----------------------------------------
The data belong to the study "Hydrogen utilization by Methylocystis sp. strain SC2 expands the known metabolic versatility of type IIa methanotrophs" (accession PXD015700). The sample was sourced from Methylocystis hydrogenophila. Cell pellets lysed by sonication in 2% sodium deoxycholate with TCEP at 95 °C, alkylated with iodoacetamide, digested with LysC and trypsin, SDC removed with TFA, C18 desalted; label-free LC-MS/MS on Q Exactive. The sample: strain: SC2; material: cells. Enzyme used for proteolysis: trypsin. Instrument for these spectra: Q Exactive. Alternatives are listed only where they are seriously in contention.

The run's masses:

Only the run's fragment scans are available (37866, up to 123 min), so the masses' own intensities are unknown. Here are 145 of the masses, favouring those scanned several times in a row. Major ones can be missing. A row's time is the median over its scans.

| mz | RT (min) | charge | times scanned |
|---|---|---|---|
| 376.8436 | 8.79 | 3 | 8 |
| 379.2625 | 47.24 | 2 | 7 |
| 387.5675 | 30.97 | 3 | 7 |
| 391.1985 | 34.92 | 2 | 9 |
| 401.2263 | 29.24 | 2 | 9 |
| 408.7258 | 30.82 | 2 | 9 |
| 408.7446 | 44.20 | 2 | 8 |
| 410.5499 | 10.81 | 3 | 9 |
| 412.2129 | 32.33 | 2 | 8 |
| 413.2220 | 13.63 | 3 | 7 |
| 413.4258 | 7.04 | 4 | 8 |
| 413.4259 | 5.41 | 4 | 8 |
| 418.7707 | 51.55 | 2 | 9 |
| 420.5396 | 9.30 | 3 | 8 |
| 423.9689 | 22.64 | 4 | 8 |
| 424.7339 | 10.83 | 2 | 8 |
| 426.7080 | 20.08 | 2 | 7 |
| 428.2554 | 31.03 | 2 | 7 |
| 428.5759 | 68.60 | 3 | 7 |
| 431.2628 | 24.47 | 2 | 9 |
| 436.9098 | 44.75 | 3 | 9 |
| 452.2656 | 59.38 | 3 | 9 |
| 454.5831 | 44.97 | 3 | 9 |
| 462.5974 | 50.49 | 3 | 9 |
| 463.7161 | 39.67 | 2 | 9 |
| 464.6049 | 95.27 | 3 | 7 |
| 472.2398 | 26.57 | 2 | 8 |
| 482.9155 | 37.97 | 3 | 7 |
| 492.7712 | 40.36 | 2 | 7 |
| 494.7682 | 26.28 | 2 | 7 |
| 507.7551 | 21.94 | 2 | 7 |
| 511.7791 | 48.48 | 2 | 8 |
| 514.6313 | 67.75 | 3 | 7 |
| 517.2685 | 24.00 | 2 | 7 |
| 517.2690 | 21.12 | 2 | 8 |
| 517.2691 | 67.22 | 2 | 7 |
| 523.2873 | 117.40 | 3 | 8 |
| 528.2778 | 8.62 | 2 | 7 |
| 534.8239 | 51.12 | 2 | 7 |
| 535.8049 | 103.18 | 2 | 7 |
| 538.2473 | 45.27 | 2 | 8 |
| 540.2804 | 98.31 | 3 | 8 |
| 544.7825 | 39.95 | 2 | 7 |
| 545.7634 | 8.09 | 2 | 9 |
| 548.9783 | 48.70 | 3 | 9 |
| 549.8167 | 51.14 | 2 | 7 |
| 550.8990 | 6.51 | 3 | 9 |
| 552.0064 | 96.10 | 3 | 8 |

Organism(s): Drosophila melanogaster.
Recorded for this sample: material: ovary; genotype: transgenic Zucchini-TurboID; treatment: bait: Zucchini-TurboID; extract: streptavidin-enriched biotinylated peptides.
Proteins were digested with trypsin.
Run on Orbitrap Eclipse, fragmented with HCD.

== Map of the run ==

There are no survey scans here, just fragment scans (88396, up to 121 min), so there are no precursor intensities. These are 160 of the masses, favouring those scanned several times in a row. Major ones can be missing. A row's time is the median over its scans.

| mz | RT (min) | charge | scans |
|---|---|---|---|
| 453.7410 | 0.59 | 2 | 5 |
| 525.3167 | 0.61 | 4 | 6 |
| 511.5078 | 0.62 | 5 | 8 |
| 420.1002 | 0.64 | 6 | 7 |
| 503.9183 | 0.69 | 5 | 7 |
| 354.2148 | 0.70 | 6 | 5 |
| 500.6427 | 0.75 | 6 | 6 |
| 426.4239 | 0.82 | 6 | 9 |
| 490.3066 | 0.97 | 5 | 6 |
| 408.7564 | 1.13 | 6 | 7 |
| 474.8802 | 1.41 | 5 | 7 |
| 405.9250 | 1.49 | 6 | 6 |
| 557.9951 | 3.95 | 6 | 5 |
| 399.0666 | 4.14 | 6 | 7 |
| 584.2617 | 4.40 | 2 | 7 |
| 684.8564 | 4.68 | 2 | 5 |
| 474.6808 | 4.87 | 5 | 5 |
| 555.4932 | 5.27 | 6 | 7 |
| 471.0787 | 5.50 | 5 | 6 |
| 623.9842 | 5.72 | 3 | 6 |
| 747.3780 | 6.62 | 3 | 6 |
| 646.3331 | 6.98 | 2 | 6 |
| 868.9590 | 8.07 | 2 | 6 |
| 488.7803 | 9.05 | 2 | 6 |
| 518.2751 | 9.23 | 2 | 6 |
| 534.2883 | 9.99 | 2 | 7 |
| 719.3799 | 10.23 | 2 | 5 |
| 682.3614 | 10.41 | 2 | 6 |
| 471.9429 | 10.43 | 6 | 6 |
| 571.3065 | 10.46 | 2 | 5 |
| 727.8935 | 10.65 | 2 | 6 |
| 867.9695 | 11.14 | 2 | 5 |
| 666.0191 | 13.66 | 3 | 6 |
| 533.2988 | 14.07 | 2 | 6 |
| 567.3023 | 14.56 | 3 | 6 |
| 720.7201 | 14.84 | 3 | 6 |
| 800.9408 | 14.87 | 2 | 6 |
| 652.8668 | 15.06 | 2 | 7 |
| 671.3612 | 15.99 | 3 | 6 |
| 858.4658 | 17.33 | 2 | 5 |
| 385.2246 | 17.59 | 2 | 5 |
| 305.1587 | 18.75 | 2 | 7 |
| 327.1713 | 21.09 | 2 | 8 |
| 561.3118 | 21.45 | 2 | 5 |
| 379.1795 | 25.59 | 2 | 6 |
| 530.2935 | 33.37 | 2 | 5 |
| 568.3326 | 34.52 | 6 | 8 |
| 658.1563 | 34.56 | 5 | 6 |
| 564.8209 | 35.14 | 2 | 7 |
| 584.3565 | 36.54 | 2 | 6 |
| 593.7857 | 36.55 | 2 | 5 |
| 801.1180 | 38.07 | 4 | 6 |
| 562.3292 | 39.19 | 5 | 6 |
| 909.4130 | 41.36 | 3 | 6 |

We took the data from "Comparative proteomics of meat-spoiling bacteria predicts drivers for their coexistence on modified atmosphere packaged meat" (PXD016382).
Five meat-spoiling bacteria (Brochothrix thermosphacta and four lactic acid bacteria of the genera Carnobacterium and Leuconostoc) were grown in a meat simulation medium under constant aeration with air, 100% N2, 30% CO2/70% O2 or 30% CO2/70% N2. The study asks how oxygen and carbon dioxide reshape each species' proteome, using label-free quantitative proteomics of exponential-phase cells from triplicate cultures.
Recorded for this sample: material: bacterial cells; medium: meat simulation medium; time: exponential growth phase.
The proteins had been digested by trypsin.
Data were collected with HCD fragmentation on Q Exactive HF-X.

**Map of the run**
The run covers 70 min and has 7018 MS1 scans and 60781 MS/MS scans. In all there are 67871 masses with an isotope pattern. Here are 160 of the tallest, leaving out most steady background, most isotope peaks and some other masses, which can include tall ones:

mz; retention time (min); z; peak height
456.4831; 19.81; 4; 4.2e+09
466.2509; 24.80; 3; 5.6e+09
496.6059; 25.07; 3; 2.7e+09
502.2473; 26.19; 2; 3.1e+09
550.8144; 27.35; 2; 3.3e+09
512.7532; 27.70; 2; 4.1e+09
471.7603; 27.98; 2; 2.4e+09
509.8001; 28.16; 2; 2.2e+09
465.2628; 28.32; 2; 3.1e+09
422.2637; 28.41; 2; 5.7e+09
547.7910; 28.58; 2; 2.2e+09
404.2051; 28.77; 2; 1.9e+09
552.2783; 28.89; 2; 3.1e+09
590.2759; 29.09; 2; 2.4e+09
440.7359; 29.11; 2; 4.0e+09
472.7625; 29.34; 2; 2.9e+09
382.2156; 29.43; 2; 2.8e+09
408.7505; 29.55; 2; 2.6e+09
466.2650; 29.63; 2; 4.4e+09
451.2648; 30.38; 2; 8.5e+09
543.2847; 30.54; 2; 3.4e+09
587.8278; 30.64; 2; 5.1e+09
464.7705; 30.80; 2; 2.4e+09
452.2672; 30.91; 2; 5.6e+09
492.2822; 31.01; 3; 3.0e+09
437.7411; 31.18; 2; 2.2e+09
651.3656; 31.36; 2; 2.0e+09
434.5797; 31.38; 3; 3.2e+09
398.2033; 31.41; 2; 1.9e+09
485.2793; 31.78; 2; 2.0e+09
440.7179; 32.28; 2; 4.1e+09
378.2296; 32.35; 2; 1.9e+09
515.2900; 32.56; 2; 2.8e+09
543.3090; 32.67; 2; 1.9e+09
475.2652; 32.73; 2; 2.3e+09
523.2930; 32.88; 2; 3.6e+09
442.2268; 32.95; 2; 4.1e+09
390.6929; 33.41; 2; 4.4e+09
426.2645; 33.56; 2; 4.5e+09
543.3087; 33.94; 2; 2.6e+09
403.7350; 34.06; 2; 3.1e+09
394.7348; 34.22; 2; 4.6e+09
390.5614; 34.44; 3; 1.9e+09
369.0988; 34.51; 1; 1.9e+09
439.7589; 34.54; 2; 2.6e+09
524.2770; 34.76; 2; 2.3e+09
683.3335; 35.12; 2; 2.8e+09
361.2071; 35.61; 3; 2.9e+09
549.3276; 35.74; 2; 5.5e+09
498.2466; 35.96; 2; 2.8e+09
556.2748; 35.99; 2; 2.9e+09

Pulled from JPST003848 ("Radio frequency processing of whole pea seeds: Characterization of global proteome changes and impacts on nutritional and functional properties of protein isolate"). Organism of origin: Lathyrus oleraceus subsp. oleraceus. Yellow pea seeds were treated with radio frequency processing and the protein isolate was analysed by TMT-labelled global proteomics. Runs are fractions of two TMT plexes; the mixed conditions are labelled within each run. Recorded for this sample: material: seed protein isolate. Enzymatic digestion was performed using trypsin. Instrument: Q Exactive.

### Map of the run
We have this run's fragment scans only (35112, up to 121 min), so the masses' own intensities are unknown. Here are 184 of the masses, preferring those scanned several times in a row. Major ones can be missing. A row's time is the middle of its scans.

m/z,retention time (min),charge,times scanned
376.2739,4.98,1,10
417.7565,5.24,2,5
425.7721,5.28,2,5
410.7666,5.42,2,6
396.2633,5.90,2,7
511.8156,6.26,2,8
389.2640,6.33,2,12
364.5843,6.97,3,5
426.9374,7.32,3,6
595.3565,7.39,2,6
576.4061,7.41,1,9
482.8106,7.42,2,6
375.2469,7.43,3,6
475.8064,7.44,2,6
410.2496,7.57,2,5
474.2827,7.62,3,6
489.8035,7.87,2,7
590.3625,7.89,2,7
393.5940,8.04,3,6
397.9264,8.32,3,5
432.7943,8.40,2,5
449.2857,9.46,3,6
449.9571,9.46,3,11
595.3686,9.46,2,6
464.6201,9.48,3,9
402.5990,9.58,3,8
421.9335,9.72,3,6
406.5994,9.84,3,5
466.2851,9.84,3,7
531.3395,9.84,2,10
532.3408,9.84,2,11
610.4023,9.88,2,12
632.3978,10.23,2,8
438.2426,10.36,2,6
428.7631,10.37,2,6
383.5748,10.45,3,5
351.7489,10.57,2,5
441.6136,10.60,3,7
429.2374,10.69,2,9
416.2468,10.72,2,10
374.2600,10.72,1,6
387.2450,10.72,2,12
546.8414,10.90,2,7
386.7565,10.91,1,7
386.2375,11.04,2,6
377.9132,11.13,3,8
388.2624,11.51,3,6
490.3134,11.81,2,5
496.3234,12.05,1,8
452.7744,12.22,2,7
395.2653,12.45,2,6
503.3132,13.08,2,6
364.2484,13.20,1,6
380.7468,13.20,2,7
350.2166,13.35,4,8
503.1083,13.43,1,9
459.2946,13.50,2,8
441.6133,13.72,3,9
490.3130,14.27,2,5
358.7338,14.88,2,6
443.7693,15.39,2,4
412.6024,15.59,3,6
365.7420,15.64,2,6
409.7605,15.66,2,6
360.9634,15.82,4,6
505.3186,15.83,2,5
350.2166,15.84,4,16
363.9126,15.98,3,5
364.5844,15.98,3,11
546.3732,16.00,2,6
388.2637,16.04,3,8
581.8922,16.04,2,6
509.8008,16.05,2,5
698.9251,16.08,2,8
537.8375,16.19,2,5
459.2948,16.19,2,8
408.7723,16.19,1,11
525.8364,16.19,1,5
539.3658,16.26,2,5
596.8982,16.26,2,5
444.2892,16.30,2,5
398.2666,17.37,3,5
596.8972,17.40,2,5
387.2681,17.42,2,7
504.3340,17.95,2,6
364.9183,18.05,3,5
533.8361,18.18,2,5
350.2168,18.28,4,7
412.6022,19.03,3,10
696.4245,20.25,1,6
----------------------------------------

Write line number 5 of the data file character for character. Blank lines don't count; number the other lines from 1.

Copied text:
|---|---|---|---|